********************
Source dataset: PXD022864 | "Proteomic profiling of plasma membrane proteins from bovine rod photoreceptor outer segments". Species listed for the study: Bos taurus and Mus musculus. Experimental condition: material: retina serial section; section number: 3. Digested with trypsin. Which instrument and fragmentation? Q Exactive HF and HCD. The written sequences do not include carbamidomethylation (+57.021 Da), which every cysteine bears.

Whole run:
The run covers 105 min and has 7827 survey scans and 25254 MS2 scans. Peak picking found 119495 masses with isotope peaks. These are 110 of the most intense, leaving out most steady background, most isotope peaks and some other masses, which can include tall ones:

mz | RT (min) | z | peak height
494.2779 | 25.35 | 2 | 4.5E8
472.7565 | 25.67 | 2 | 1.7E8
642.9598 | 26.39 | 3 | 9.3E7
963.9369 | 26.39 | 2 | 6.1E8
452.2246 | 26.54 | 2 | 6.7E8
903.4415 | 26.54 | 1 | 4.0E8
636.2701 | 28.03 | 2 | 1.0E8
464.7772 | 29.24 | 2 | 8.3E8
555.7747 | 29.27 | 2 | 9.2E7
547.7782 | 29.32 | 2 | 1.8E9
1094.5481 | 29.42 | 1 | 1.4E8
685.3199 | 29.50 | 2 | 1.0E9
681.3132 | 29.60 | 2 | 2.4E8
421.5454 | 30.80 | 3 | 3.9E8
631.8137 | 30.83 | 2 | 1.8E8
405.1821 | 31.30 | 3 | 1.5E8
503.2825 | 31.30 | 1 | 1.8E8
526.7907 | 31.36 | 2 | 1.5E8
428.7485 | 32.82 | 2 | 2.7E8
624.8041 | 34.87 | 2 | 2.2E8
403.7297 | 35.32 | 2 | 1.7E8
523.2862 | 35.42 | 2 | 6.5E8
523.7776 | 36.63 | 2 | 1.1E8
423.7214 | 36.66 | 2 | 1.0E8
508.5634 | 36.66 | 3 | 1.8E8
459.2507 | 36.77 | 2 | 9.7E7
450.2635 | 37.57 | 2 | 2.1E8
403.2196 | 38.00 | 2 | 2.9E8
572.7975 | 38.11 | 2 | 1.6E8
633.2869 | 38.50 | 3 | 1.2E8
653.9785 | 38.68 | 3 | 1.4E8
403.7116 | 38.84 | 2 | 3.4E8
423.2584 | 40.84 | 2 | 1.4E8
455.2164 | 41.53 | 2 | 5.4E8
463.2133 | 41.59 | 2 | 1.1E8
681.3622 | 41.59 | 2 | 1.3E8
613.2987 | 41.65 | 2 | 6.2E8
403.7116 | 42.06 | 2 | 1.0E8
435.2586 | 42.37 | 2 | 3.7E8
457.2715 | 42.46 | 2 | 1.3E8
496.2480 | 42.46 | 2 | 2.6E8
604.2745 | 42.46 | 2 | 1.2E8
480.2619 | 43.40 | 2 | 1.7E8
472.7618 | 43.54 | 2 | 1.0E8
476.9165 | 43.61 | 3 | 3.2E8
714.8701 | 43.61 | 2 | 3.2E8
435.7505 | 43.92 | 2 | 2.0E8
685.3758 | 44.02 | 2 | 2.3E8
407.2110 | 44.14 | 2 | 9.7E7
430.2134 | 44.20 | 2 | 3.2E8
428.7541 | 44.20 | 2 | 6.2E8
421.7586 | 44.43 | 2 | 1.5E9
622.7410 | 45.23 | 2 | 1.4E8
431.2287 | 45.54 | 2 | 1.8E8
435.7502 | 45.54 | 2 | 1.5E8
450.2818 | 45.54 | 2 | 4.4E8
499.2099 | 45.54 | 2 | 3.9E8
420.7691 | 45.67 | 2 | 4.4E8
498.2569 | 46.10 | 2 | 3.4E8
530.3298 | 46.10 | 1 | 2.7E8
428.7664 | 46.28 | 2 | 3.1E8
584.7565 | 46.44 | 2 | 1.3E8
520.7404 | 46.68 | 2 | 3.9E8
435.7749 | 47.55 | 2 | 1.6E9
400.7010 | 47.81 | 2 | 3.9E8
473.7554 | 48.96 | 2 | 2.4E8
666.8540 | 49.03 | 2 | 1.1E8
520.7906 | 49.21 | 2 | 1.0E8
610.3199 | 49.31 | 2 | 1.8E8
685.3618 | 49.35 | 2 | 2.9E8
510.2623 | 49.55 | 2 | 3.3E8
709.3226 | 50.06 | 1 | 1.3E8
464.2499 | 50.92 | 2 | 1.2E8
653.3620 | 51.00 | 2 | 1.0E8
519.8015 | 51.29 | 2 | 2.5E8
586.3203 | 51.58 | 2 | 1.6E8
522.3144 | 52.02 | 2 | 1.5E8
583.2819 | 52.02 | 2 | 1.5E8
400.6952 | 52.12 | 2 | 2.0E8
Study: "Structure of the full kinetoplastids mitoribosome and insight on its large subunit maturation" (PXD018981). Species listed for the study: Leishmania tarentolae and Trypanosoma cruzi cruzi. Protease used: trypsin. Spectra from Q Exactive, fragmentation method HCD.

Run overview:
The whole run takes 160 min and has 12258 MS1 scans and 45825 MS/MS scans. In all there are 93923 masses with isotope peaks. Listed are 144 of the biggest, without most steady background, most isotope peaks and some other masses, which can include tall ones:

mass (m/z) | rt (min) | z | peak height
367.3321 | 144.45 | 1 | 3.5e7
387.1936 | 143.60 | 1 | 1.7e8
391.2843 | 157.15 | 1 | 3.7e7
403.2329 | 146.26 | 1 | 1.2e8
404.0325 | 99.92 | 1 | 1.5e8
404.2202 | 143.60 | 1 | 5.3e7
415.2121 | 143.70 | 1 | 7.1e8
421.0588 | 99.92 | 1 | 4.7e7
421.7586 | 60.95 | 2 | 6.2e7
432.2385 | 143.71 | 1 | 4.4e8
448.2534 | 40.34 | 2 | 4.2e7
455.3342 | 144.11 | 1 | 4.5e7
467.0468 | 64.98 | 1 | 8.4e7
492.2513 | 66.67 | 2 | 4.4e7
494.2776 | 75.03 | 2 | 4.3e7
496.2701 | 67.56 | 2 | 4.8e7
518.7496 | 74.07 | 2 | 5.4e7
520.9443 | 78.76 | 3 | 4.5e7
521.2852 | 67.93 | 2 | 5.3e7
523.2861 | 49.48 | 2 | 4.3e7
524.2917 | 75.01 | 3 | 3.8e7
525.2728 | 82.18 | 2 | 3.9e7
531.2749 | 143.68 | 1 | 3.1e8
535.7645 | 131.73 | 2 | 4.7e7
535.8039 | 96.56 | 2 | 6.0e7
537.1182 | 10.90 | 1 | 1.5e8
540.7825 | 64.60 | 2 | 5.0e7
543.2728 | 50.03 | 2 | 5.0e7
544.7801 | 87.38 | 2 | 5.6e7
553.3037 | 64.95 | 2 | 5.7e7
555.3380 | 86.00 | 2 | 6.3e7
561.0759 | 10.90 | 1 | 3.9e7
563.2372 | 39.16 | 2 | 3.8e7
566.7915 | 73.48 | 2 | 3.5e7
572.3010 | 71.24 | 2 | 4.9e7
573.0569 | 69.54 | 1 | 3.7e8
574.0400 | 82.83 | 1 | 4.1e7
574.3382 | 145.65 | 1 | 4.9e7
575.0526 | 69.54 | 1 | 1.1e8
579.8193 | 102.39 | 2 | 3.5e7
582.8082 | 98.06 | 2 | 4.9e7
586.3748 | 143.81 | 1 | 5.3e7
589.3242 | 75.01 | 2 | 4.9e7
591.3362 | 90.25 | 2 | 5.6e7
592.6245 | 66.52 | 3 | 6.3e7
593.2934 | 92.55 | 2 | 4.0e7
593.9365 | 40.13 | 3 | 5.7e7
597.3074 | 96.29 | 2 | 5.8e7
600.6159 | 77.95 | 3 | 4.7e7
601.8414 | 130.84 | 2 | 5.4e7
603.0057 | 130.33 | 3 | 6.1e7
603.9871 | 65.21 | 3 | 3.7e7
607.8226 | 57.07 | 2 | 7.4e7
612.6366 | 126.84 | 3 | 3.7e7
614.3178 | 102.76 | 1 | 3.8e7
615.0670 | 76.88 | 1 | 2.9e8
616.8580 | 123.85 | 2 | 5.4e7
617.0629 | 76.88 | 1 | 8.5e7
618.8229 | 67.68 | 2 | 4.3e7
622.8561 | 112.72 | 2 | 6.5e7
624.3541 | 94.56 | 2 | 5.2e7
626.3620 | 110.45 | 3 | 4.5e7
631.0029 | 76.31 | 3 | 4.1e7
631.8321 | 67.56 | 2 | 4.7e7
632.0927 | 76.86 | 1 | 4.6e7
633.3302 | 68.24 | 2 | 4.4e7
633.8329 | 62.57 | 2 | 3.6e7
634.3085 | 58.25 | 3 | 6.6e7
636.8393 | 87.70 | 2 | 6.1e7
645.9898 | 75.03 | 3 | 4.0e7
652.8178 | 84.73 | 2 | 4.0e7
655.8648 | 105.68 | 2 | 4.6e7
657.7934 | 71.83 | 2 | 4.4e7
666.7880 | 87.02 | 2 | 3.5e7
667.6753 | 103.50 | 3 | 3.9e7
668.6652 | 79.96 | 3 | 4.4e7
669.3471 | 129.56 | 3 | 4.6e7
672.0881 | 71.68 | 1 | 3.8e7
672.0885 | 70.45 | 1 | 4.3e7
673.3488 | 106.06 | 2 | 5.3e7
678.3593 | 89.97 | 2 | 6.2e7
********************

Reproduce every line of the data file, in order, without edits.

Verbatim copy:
Source dataset: PXD022864 | "Proteomic profiling of plasma membrane proteins from bovine rod photoreceptor outer segments". Species listed for the study: Bos taurus and Mus musculus. Experimental condition: material: retina serial section; section number: 3. Digested with trypsin. Which instrument and fragmentation? Q Exactive HF and HCD. The written sequences do not include carbamidomethylation (+57.021 Da), which every cysteine bears.

Whole run:
The run covers 105 min and has 7827 survey scans and 25254 MS2 scans. Peak picking found 119495 masses with isotope peaks. These are 110 of the most intense, leaving out most steady background, most isotope peaks and some other masses, which can include tall ones:

mz | RT (min) | z | peak height
494.2779 | 25.35 | 2 | 4.5E8
472.7565 | 25.67 | 2 | 1.7E8
642.9598 | 26.39 | 3 | 9.3E7
963.9369 | 26.39 | 2 | 6.1E8
452.2246 | 26.54 | 2 | 6.7E8
903.4415 | 26.54 | 1 | 4.0E8
636.2701 | 28.03 | 2 | 1.0E8
464.7772 | 29.24 | 2 | 8.3E8
555.7747 | 29.27 | 2 | 9.2E7
547.7782 | 29.32 | 2 | 1.8E9
1094.5481 | 29.42 | 1 | 1.4E8
685.3199 | 29.50 | 2 | 1.0E9
681.3132 | 29.60 | 2 | 2.4E8
421.5454 | 30.80 | 3 | 3.9E8
631.8137 | 30.83 | 2 | 1.8E8
405.1821 | 31.30 | 3 | 1.5E8
503.2825 | 31.30 | 1 | 1.8E8
526.7907 | 31.36 | 2 | 1.5E8
428.7485 | 32.82 | 2 | 2.7E8
624.8041 | 34.87 | 2 | 2.2E8
403.7297 | 35.32 | 2 | 1.7E8
523.2862 | 35.42 | 2 | 6.5E8
523.7776 | 36.63 | 2 | 1.1E8
423.7214 | 36.66 | 2 | 1.0E8
508.5634 | 36.66 | 3 | 1.8E8
459.2507 | 36.77 | 2 | 9.7E7
450.2635 | 37.57 | 2 | 2.1E8
403.2196 | 38.00 | 2 | 2.9E8
572.7975 | 38.11 | 2 | 1.6E8
633.2869 | 38.50 | 3 | 1.2E8
653.9785 | 38.68 | 3 | 1.4E8
403.7116 | 38.84 | 2 | 3.4E8
423.2584 | 40.84 | 2 | 1.4E8
455.2164 | 41.53 | 2 | 5.4E8
463.2133 | 41.59 | 2 | 1.1E8
681.3622 | 41.59 | 2 | 1.3E8
613.2987 | 41.65 | 2 | 6.2E8
403.7116 | 42.06 | 2 | 1.0E8
435.2586 | 42.37 | 2 | 3.7E8
457.2715 | 42.46 | 2 | 1.3E8
496.2480 | 42.46 | 2 | 2.6E8
604.2745 | 42.46 | 2 | 1.2E8
480.2619 | 43.40 | 2 | 1.7E8
472.7618 | 43.54 | 2 | 1.0E8
476.9165 | 43.61 | 3 | 3.2E8
714.8701 | 43.61 | 2 | 3.2E8
435.7505 | 43.92 | 2 | 2.0E8
685.3758 | 44.02 | 2 | 2.3E8
407.2110 | 44.14 | 2 | 9.7E7
430.2134 | 44.20 | 2 | 3.2E8
428.7541 | 44.20 | 2 | 6.2E8
421.7586 | 44.43 | 2 | 1.5E9
622.7410 | 45.23 | 2 | 1.4E8
431.2287 | 45.54 | 2 | 1.8E8
435.7502 | 45.54 | 2 | 1.5E8
450.2818 | 45.54 | 2 | 4.4E8
499.2099 | 45.54 | 2 | 3.9E8
420.7691 | 45.67 | 2 | 4.4E8
498.2569 | 46.10 | 2 | 3.4E8
530.3298 | 46.10 | 1 | 2.7E8
428.7664 | 46.28 | 2 | 3.1E8
584.7565 | 46.44 | 2 | 1.3E8
520.7404 | 46.68 | 2 | 3.9E8
435.7749 | 47.55 | 2 | 1.6E9
400.7010 | 47.81 | 2 | 3.9E8
473.7554 | 48.96 | 2 | 2.4E8
666.8540 | 49.03 | 2 | 1.1E8
520.7906 | 49.21 | 2 | 1.0E8
610.3199 | 49.31 | 2 | 1.8E8
685.3618 | 49.35 | 2 | 2.9E8
510.2623 | 49.55 | 2 | 3.3E8
709.3226 | 50.06 | 1 | 1.3E8
464.2499 | 50.92 | 2 | 1.2E8
653.3620 | 51.00 | 2 | 1.0E8
519.8015 | 51.29 | 2 | 2.5E8
586.3203 | 51.58 | 2 | 1.6E8
522.3144 | 52.02 | 2 | 1.5E8
583.2819 | 52.02 | 2 | 1.5E8
400.6952 | 52.12 | 2 | 2.0E8
Study: "Structure of the full kinetoplastids mitoribosome and insight on its large subunit maturation" (PXD018981). Species listed for the study: Leishmania tarentolae and Trypanosoma cruzi cruzi. Protease used: trypsin. Spectra from Q Exactive, fragmentation method HCD.

Run overview:
The whole run takes 160 min and has 12258 MS1 scans and 45825 MS/MS scans. In all there are 93923 masses with isotope peaks. Listed are 144 of the biggest, without most steady background, most isotope peaks and some other masses, which can include tall ones:

mass (m/z) | rt (min) | z | peak height
367.3321 | 144.45 | 1 | 3.5e7
387.1936 | 143.60 | 1 | 1.7e8
391.2843 | 157.15 | 1 | 3.7e7
403.2329 | 146.26 | 1 | 1.2e8
404.0325 | 99.92 | 1 | 1.5e8
404.2202 | 143.60 | 1 | 5.3e7
415.2121 | 143.70 | 1 | 7.1e8
421.0588 | 99.92 | 1 | 4.7e7
421.7586 | 60.95 | 2 | 6.2e7
432.2385 | 143.71 | 1 | 4.4e8
448.2534 | 40.34 | 2 | 4.2e7
455.3342 | 144.11 | 1 | 4.5e7
467.0468 | 64.98 | 1 | 8.4e7
492.2513 | 66.67 | 2 | 4.4e7
494.2776 | 75.03 | 2 | 4.3e7
496.2701 | 67.56 | 2 | 4.8e7
518.7496 | 74.07 | 2 | 5.4e7
520.9443 | 78.76 | 3 | 4.5e7
521.2852 | 67.93 | 2 | 5.3e7
523.2861 | 49.48 | 2 | 4.3e7
524.2917 | 75.01 | 3 | 3.8e7
525.2728 | 82.18 | 2 | 3.9e7
531.2749 | 143.68 | 1 | 3.1e8
535.7645 | 131.73 | 2 | 4.7e7
535.8039 | 96.56 | 2 | 6.0e7
537.1182 | 10.90 | 1 | 1.5e8
540.7825 | 64.60 | 2 | 5.0e7
543.2728 | 50.03 | 2 | 5.0e7
544.7801 | 87.38 | 2 | 5.6e7
553.3037 | 64.95 | 2 | 5.7e7
555.3380 | 86.00 | 2 | 6.3e7
561.0759 | 10.90 | 1 | 3.9e7
563.2372 | 39.16 | 2 | 3.8e7
566.7915 | 73.48 | 2 | 3.5e7
572.3010 | 71.24 | 2 | 4.9e7
573.0569 | 69.54 | 1 | 3.7e8
574.0400 | 82.83 | 1 | 4.1e7
574.3382 | 145.65 | 1 | 4.9e7
575.0526 | 69.54 | 1 | 1.1e8
579.8193 | 102.39 | 2 | 3.5e7
582.8082 | 98.06 | 2 | 4.9e7
586.3748 | 143.81 | 1 | 5.3e7
589.3242 | 75.01 | 2 | 4.9e7
591.3362 | 90.25 | 2 | 5.6e7
592.6245 | 66.52 | 3 | 6.3e7
593.2934 | 92.55 | 2 | 4.0e7
593.9365 | 40.13 | 3 | 5.7e7
597.3074 | 96.29 | 2 | 5.8e7
600.6159 | 77.95 | 3 | 4.7e7
601.8414 | 130.84 | 2 | 5.4e7
603.0057 | 130.33 | 3 | 6.1e7
603.9871 | 65.21 | 3 | 3.7e7
607.8226 | 57.07 | 2 | 7.4e7
612.6366 | 126.84 | 3 | 3.7e7
614.3178 | 102.76 | 1 | 3.8e7
615.0670 | 76.88 | 1 | 2.9e8
616.8580 | 123.85 | 2 | 5.4e7
617.0629 | 76.88 | 1 | 8.5e7
618.8229 | 67.68 | 2 | 4.3e7
622.8561 | 112.72 | 2 | 6.5e7
624.3541 | 94.56 | 2 | 5.2e7
626.3620 | 110.45 | 3 | 4.5e7
631.0029 | 76.31 | 3 | 4.1e7
631.8321 | 67.56 | 2 | 4.7e7
632.0927 | 76.86 | 1 | 4.6e7
633.3302 | 68.24 | 2 | 4.4e7
633.8329 | 62.57 | 2 | 3.6e7
634.3085 | 58.25 | 3 | 6.6e7
636.8393 | 87.70 | 2 | 6.1e7
645.9898 | 75.03 | 3 | 4.0e7
652.8178 | 84.73 | 2 | 4.0e7
655.8648 | 105.68 | 2 | 4.6e7
657.7934 | 71.83 | 2 | 4.4e7
666.7880 | 87.02 | 2 | 3.5e7
667.6753 | 103.50 | 3 | 3.9e7
668.6652 | 79.96 | 3 | 4.4e7
669.3471 | 129.56 | 3 | 4.6e7
672.0881 | 71.68 | 1 | 3.8e7
672.0885 | 70.45 | 1 | 4.3e7
673.3488 | 106.06 | 2 | 5.3e7
678.3593 | 89.97 | 2 | 6.2e7